A refresher as your turf starts to wake-up for a new season or for at any point throughout! This micronutrient is an important one and so this post a little longer. Feel free to comment, offer additional insights or information.
The mineral composition of soil, pH, and the availability of ions principally depends on the nature of the underlying rock (Larcher 2003). Iron (Fe) makes up an average of 5% of the earth’s crust (Carrow 2001). It can be found everywhere and is generally not found to be deficient in native soils and associated native plants. Typically, Fe is found affixed to an organic chelates created from microbial activity and root exudates that occur naturally in the soil. Factors affecting the availability of Fe for active uptake by the turfgrass plant are, pH, aeration and soil moisture, soil temperature, organic matter, and the interaction between Fe and other nutrients in the profile. Fe plays a vital role in plant physiology by allowing the plant to capture and store the suns energy during the process of photosynthesis. Fe is also an important component of plant enzymes and proteins involved in respiration, and nitrogen metabolism. There can be challenges with the plants ability to uptake this mineral.
Fe is usually present in soil in fair amounts, and deficiencies often result from soil conditions (especially high pH) that restrict Fe uptake by the plant (Grounds Maintenance 1997). Fe is readily available in more acidic soils where pH is less than 6. In highly acidic conditions (pH <5) Fe levels can reach toxic conditions for the plant if the conditions are right; Ie: saturated, compacted soils. It is not uncommon, however, to find a pH greater than 6 when looking at the environment created to host a golf course putting green and the more common turfgrass plants such as Poa Annua and Agrostis stolonifera. As the pH increases >6 Fe becomes less available and is virtually unavailable when it is in excess of 7, this can seen in highly calcareous soils.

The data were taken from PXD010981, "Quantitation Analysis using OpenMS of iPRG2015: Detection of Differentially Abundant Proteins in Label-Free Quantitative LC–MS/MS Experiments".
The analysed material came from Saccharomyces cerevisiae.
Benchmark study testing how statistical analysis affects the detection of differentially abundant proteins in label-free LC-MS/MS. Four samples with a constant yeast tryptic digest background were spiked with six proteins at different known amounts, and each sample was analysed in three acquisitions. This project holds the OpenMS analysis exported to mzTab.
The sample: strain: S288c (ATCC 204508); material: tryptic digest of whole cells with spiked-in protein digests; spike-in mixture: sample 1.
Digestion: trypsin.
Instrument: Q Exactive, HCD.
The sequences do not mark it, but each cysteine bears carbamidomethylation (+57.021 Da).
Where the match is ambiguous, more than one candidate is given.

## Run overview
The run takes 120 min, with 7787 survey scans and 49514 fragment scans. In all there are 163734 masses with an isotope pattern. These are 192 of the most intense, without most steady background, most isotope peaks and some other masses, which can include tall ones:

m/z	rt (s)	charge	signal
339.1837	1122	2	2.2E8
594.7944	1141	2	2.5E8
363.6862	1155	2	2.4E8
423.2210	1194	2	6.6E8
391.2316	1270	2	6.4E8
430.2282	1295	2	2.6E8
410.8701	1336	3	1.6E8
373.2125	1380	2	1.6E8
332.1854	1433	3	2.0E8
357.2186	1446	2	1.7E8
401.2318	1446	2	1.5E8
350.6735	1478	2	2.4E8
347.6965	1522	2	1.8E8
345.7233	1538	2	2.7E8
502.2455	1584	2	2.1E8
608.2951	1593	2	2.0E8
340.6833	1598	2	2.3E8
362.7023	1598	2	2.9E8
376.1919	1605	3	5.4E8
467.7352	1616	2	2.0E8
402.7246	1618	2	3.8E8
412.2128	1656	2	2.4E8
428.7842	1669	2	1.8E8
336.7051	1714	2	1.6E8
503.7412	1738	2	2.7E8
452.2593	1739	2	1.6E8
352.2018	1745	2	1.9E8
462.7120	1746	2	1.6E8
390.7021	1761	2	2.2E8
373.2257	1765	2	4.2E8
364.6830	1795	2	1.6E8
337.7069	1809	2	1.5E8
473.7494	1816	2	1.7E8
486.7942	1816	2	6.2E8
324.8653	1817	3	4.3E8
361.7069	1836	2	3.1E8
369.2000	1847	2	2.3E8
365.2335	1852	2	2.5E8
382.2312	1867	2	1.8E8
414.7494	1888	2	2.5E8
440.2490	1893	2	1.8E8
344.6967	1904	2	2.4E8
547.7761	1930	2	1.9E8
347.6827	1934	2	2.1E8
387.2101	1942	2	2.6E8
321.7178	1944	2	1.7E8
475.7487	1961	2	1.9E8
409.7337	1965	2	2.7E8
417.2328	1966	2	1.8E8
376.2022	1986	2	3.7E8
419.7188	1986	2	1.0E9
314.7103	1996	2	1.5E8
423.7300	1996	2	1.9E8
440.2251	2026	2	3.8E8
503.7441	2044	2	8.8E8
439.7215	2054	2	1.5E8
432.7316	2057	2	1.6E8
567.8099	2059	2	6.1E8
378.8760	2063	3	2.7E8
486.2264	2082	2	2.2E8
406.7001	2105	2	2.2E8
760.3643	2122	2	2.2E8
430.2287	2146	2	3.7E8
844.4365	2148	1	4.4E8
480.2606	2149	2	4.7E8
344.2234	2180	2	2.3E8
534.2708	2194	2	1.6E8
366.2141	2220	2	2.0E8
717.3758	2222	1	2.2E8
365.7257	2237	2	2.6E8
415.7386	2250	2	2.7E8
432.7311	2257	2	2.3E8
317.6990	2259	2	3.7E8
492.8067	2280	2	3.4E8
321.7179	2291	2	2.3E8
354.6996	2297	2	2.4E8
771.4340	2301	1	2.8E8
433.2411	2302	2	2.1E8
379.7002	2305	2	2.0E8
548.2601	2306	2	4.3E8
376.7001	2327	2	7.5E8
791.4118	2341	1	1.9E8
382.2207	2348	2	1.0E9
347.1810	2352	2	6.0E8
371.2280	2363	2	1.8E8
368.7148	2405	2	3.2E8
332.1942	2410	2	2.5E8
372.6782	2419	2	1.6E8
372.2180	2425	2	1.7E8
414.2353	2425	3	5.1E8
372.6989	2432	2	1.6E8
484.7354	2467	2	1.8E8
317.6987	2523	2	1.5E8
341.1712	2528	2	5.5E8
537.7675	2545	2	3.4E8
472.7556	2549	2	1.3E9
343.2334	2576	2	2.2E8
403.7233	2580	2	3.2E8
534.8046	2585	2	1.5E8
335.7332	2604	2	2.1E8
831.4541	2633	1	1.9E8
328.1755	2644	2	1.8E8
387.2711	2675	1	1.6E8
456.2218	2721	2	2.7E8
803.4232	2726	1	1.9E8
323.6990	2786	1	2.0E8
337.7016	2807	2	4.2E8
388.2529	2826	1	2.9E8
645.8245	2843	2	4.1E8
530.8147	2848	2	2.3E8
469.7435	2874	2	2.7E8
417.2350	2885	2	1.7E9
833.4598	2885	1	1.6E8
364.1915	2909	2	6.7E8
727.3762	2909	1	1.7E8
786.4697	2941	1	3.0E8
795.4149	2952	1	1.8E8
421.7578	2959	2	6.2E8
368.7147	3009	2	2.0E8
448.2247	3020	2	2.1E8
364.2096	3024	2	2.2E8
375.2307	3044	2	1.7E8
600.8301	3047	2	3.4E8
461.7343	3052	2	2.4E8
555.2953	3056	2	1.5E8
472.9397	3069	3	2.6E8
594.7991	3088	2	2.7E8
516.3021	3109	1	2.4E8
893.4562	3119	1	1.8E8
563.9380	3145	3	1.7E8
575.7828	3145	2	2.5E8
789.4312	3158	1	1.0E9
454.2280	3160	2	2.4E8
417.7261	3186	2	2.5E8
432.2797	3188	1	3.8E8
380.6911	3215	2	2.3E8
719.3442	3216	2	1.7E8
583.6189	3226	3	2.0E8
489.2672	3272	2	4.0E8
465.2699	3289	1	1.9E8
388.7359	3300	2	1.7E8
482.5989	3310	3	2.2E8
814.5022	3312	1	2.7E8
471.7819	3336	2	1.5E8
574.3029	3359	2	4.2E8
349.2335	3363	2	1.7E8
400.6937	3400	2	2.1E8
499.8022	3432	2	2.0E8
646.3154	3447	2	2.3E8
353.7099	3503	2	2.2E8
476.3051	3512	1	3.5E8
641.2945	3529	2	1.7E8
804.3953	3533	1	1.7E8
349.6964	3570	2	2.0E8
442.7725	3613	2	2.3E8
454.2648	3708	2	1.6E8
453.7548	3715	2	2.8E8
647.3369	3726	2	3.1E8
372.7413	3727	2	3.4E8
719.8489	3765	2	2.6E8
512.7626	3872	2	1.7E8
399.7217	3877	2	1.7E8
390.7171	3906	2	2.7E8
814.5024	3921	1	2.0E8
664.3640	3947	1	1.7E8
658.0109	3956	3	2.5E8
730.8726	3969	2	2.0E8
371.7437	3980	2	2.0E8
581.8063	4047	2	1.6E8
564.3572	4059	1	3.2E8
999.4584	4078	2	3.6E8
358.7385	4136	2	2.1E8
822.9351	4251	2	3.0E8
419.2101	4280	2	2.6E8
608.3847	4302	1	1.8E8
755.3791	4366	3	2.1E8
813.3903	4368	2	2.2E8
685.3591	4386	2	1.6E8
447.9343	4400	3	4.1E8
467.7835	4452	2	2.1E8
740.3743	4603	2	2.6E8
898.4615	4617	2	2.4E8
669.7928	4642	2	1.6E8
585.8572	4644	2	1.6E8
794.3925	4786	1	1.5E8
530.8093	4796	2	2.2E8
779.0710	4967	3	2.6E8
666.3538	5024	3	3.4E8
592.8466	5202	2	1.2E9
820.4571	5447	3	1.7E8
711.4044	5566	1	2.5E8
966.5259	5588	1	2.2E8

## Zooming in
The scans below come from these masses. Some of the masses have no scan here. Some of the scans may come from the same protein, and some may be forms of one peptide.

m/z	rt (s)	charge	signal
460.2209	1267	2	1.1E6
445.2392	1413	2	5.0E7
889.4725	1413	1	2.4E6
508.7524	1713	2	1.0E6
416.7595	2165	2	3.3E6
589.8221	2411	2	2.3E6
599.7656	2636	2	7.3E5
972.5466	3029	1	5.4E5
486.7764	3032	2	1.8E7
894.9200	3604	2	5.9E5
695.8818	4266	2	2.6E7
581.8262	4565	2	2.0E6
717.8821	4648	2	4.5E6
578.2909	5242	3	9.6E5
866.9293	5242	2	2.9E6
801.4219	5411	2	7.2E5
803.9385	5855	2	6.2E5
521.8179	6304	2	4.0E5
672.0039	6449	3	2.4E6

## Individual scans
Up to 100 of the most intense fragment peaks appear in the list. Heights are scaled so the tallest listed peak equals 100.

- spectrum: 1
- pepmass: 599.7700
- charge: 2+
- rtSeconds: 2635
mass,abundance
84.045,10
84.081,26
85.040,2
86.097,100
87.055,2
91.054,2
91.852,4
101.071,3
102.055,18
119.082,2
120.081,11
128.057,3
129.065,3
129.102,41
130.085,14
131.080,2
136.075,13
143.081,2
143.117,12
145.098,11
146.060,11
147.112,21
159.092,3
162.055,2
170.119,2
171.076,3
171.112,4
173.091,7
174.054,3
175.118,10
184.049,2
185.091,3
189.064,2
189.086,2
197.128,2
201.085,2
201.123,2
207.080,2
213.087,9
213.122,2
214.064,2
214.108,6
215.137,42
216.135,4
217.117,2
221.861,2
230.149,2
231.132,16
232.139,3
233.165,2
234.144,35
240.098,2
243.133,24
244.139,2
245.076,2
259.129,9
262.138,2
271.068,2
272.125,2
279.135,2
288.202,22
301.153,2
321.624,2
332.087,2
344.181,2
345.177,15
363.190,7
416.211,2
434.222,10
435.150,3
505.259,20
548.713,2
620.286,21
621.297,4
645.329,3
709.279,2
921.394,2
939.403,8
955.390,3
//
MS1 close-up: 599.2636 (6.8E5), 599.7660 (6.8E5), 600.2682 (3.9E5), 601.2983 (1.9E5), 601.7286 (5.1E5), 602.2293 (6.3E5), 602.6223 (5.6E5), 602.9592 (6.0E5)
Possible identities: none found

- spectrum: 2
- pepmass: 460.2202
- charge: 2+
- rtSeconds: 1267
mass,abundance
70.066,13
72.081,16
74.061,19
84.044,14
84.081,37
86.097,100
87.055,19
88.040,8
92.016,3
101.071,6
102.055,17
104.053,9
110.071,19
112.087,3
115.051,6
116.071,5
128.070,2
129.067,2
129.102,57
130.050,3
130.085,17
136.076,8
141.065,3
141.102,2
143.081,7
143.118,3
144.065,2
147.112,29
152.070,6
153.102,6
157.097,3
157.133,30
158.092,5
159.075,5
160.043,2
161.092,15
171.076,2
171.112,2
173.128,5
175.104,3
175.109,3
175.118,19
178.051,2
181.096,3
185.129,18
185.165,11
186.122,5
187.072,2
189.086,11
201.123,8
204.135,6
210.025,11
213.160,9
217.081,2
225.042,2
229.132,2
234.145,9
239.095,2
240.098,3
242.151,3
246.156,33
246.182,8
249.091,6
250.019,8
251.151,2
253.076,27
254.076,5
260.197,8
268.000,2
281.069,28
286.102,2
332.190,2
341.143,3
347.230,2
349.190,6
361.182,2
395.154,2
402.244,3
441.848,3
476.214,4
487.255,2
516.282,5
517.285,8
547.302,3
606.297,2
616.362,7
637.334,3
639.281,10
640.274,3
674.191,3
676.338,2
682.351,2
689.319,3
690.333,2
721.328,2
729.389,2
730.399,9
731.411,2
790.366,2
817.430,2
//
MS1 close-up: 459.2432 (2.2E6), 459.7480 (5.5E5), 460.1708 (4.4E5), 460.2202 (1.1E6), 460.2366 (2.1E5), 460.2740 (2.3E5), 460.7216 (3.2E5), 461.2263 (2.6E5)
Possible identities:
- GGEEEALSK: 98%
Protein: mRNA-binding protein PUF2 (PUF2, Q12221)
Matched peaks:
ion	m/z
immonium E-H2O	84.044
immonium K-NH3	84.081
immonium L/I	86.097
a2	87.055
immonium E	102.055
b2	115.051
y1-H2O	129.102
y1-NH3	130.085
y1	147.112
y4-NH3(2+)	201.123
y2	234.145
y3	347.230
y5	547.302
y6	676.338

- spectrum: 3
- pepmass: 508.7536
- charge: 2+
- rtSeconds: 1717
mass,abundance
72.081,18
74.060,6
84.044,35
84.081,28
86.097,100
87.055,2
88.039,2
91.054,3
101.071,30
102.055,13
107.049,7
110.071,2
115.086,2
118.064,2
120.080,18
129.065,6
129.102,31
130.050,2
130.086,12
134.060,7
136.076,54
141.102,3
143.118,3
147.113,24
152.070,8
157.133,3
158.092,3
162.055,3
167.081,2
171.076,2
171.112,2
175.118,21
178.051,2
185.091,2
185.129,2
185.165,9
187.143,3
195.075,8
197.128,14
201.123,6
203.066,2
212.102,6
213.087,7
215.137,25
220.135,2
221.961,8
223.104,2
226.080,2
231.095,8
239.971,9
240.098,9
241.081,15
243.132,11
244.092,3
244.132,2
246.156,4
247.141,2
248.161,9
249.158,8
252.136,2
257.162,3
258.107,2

When soils are highly saturated, and compacted, Fe3 converts to Fe2 rendering it readily available for plant uptake. This can present toxic conditions for the plant as it negatively affects microbial activity, while contributing to the development of black layer. Proper drainage and aeration is important for Fe metabolism into the turfgrass plant. In the rhizosphere, iron concentration in the soil solution is even lower because of its uptake by aerobic organisms (plants and microorganisms), leading to a high level of competition for Fe3 (A. Robin 2008).
Soil temperature can influence Fe chlorosis through effects on plant activity and soil Fe availability (Carrow 2001). In low soil temperatures root growth is reduced causing spring die back due to the plants inability to uptake Fe. In high soil temperatures a similar response is seen especially in cool season grasses in the heat of the summer stress.
Fe is essential in the plant’s production of chlorophyll. Deficiencies can be seen by the yellowing of the turfgrass plant in the oldest shoots resulting in irons immobility within the plant. The plants ability to create chlorophyll and absorb the energy from the sun necessary for the photosynthetic process is vital to the success and health of any turfgrass plant. Iron (Fe) is the most important micronutrient for turfgrass growth and maintenance (Bell 2011).
The need for Fe by the plant is vital, while the ability to access it in the soil solution is affected by many factors. A common solution to Fe deficiencies are the application of chelated-iron fertilizers, EDTA being the most common. Iron applications can also sprayed directly to the turfgrass plant and is often incorporated in most liquid fertility plans where Fe availability in the soil is reduced. Because of the ability for Fe to influence chlorophyll function and size it is considered an important mineral and it must be properly managed.
A. Robin, (., G. Vansuyt, (., P. Hinsinger, (., J.M. Meyer, (., J.F. Briat, (., & P. Lemanceau, (. (2008). Chapter 4 Iron Dynamics in the Rhizosphere. Consequences for Plant Health and Nutrition. Advances In Agronomy, 99183-225. doi:10.1016/S0065-2113(08)00404-5
Bell, G. E. (2011). Turfgrass physiology and ecology : advanced management principles / Gregory E. Bell. Wallingford, Oxfordshire ; Cambridge, MA : CABI, c2011.
Carrow, R. N., Waddington, D. V., & Rieke, P. E. (2001). Turfgrass soil fertility and chemical problems : assessment andmanagement / R.N. Carrow, D.V. Waddington, P.E. Rieke. Chelsea, MI : Ann Arbor Press, c2001.
Fertility. (1997). Grounds Maintenance, 3266.
Larcher, W. W. (2003). Physiological plant ecology : ecophysiology and stress physiology offunctional groups / Walter Larcher. New York : Springer, 2003